rules of the form A α B → A β B. α produces β in the
NounPhrase1 + VerbPhrase. Here the brackets indicate
context of A and B. α → Ø is forbidden.
that the prepositional phrase is optional. The "1" after the
The third type, context-free, is useful for music as well as noun phrase indicates that it is a special type of noun
natural-language and computer programming. Context-free
phrase which is only used in the production/rewriting of S sound as is the case with the Bol Processor. EMI uses the
tokens. The capitals indicate that the tokens are non- input to construct an internal representation of a composer's
terminal. Lowercase is used to represent terminal tokens. style, producing pieces of music that are highly faithful to
This is a convention that is commonly used for that style. [7]
typographical grammatical tokens. EMI was developed in response to combat a bad case of
SenGen starts with the root S token and iterates though the composer's block. Cope, having four young children, had
string of tokens again and again, replacing each non- already spent the commission for an opera, yet found
terminal according to the appropriate production rule until himself entirely unable to proceed. This eventually led him
all that is left is a string of terminals, much like an to create EMI, which is capable of not only producing
exhaustive breadth-first search. What is left is known as a uncanny reproductions of Western composers like Bach
sentential form. and Beethoven, but pretty much anything including
SenGen's final chore is to replace each token of the traditional Navaho music. According to Cope, it took ten
sentential form, composed of non-terminals such as days to write that opera (with EMI's help of course). EMI
adverbs, determiners, nouns, verbs, prepositions, has been so successful that Cope has drawn the ire of many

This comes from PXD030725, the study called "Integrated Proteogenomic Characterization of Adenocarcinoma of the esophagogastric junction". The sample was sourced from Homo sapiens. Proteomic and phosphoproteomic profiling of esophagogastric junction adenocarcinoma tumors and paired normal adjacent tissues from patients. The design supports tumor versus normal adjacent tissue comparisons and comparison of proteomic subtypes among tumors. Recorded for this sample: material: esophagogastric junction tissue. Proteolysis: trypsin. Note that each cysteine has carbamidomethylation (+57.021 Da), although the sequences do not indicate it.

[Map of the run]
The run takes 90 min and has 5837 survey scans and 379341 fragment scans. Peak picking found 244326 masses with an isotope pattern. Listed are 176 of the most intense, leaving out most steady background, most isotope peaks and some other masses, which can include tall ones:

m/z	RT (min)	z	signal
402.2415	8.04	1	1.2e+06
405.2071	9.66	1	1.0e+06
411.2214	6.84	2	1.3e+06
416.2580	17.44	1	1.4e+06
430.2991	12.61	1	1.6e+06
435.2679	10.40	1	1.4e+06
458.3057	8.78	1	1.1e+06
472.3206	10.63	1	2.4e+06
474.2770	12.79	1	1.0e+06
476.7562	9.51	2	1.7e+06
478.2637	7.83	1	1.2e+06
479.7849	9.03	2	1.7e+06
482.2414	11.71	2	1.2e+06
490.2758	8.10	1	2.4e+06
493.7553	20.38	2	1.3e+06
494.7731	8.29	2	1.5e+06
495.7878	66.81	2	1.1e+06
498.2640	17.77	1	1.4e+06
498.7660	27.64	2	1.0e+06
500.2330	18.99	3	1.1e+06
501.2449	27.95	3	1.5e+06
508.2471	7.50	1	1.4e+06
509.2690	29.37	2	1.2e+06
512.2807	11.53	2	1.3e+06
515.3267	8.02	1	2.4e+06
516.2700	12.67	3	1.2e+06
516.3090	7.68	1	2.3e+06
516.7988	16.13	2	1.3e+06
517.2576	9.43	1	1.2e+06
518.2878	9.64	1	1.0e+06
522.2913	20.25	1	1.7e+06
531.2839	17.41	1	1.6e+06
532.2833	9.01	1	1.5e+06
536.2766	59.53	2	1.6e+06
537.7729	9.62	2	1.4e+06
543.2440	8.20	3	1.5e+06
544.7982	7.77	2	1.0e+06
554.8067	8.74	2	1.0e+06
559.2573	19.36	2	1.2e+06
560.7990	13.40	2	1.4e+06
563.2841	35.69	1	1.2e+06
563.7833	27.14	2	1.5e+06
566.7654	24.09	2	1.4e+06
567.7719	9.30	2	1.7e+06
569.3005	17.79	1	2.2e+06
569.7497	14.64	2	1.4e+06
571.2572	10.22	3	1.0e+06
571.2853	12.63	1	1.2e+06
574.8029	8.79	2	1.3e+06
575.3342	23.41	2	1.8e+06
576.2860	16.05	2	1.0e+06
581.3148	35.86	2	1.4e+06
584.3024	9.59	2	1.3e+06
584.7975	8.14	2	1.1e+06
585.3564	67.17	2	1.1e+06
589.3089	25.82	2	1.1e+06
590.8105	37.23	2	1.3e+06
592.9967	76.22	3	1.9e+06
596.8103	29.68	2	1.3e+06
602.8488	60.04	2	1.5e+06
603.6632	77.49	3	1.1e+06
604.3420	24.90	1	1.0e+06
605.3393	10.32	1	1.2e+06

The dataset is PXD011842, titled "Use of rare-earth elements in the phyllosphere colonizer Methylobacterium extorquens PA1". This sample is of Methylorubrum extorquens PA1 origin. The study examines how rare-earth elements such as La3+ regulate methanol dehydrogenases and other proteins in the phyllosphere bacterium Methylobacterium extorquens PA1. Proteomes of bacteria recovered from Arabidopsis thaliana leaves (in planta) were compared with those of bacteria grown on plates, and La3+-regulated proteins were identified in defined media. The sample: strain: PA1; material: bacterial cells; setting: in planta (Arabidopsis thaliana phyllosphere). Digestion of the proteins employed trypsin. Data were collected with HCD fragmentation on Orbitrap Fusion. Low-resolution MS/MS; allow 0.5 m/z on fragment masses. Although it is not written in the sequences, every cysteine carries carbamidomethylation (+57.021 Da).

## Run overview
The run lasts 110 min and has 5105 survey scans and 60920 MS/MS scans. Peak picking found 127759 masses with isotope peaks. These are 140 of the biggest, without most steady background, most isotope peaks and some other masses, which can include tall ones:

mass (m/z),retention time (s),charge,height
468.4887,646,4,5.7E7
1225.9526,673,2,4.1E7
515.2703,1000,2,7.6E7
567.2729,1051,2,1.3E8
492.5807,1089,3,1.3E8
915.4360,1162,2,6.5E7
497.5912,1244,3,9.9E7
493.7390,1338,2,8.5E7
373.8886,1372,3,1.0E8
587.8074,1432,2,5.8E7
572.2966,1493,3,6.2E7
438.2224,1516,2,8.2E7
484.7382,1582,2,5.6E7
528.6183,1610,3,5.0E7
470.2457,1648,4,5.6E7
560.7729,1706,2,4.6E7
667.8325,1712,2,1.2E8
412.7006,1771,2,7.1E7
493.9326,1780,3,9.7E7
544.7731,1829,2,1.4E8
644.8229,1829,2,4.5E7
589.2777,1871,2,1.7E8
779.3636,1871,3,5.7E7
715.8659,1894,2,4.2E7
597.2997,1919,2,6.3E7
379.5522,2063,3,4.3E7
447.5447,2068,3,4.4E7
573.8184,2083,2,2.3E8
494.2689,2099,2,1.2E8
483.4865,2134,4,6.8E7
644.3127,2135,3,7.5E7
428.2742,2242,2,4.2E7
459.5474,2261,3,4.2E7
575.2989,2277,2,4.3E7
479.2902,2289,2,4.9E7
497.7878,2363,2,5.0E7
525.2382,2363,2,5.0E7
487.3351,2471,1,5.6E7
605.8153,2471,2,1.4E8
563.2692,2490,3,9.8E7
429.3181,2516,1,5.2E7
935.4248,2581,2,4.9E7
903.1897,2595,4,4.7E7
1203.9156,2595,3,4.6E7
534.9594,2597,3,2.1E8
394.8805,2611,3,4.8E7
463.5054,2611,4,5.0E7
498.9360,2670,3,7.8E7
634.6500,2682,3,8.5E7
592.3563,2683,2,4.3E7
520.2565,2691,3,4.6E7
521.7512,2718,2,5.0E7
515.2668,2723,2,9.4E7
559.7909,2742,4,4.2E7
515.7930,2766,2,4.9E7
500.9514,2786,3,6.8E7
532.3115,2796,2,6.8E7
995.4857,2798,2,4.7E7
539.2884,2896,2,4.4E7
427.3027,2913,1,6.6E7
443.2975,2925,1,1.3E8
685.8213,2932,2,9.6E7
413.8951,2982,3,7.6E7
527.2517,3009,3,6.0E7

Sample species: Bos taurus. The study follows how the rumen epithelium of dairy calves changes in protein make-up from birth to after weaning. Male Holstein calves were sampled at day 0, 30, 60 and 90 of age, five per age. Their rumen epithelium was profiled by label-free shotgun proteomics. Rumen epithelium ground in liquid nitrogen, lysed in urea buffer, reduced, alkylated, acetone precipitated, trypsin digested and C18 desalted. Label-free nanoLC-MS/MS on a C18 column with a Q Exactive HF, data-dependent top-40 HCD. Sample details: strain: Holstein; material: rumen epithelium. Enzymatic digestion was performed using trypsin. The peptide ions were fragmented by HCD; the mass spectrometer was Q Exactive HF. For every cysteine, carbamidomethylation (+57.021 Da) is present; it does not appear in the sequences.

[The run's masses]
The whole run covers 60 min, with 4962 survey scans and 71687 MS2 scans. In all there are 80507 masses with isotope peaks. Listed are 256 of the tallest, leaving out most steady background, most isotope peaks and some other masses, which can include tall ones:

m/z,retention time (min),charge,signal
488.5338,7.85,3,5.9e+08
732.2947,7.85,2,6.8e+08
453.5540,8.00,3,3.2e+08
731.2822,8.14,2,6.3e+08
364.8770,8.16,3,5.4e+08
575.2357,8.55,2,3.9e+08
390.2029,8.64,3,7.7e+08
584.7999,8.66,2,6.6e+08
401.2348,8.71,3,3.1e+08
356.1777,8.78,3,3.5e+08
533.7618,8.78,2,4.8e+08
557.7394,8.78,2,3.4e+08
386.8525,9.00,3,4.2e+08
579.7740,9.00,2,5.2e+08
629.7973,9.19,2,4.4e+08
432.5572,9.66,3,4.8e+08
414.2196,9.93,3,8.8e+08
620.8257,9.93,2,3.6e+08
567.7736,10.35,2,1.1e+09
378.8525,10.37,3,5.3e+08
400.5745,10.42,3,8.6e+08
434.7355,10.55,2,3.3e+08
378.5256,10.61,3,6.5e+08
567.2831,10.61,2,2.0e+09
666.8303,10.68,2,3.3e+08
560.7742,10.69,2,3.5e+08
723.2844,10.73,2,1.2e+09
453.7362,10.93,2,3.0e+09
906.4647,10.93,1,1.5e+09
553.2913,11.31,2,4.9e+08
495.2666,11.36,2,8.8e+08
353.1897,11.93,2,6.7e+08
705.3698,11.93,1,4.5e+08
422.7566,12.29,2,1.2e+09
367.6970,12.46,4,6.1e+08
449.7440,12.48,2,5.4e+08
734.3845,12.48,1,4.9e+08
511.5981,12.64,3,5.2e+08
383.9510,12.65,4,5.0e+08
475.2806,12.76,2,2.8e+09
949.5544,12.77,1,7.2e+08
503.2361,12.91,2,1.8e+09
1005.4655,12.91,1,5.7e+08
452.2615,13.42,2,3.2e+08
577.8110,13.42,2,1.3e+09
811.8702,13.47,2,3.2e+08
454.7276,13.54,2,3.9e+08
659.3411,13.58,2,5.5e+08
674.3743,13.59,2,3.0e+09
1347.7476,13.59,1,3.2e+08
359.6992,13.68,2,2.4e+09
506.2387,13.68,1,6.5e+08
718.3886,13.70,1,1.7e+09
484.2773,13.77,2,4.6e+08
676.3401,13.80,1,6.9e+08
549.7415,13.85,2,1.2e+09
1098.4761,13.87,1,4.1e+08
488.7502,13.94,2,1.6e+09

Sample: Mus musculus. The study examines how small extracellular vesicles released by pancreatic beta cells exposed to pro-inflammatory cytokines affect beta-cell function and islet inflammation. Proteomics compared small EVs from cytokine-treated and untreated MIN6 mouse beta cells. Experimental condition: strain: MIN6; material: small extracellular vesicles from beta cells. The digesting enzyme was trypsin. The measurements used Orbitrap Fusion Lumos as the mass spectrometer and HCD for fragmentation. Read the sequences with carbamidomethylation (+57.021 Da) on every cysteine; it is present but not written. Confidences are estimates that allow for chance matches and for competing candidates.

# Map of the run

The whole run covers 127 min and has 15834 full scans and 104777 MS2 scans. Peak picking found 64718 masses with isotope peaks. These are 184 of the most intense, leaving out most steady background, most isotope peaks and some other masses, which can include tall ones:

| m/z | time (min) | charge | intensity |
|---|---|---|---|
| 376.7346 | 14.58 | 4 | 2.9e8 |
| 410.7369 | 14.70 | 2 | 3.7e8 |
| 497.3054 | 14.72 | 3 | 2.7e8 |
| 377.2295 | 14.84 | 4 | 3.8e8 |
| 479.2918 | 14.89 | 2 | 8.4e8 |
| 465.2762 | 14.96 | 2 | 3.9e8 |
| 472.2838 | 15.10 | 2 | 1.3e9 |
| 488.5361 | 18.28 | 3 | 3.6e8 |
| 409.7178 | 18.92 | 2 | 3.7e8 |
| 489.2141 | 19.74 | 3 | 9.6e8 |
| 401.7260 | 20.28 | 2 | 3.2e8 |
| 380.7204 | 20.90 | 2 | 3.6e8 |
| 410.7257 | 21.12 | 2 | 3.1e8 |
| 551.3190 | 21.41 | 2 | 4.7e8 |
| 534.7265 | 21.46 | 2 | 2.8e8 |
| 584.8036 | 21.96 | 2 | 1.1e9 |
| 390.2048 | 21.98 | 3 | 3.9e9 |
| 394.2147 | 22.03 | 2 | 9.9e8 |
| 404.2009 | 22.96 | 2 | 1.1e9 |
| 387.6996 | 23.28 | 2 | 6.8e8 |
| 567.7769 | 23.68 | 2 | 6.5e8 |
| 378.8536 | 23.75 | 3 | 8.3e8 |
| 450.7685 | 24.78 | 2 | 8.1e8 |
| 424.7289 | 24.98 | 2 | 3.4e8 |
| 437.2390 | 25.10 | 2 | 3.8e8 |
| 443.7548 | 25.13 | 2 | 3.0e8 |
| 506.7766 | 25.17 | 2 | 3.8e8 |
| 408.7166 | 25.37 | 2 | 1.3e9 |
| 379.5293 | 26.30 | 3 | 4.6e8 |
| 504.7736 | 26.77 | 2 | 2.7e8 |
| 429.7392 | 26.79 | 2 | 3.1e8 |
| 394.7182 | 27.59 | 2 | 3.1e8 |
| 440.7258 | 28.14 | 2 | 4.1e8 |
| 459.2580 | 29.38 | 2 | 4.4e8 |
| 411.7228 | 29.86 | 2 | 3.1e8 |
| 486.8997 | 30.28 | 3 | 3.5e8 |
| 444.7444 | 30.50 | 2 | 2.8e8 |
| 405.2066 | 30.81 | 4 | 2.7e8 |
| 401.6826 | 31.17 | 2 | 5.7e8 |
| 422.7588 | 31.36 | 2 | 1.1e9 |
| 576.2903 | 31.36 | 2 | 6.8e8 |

adjectives, etc. with actual words from a dictionary. The a composer. Bol describes an encounter at a party where a
result is a syntactically correct sentence which is usually larger colleague thumps his nose with his finger. [8].
semantic nonsense, though often a poetic evocative EMI makes use of augmented transition networks or ATNs.
juxtaposition, frequently employing agents to perform ATNs employ finite state machines to parse utterances.
actions they could not in the real world. They are useful for representing complex constructions and
We can use a tree structure to see in a glance the entire are a special case of recursive transition networks. It is this
evolution from root to sentential form. What we have is a property which makes them more efficient.
hierarchical structure from the highest macro-level to the
micro-level. It is this property of grammars which lends 4. CONCLUSION
themselves to music representation. Our root might be a Whether or not music is a language isn't so important as the
symphony token, elaborated into movements, sections, fact that grammars lend themselves to the process of
phrases, and finally individual notes. SenGen is a context- making music. Context-free grammars especially are a
free grammar. useful way of representing multi-leveled musical structures
from the macro to the micro where hierarchy is important.
Furthermore, they exhibit a scale invariance across the
levels much like many fractal systems found in nature. [2]
3. EXAMPLES Drawing from linguistics, computer science, and music, the
3.1 The Bol Processor study of grammars as an aid for music composition is a
A good example of a system which relies on analysis to cross-disciplinary endeavor which will continue to have
construct a generative grammar for the aim of composition relevance into the foreseeable future.
is the Bol Processor, created by Bernard Bel and James
Kippen. Originally used on the Apple IIc platform, there is 5. REFERENCES
a modern version which works in conjunction with Csound, [1] Roads, C. and Wieneke, P. 1979. Grammars as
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The Bol Processor analyzes the playing of tabla experts to [2] Leach, J. and Fitch, J. 1995. Nature, Music, and
construct its own grammatical representation which it uses Algorithmic Composition. Computer Music Journal.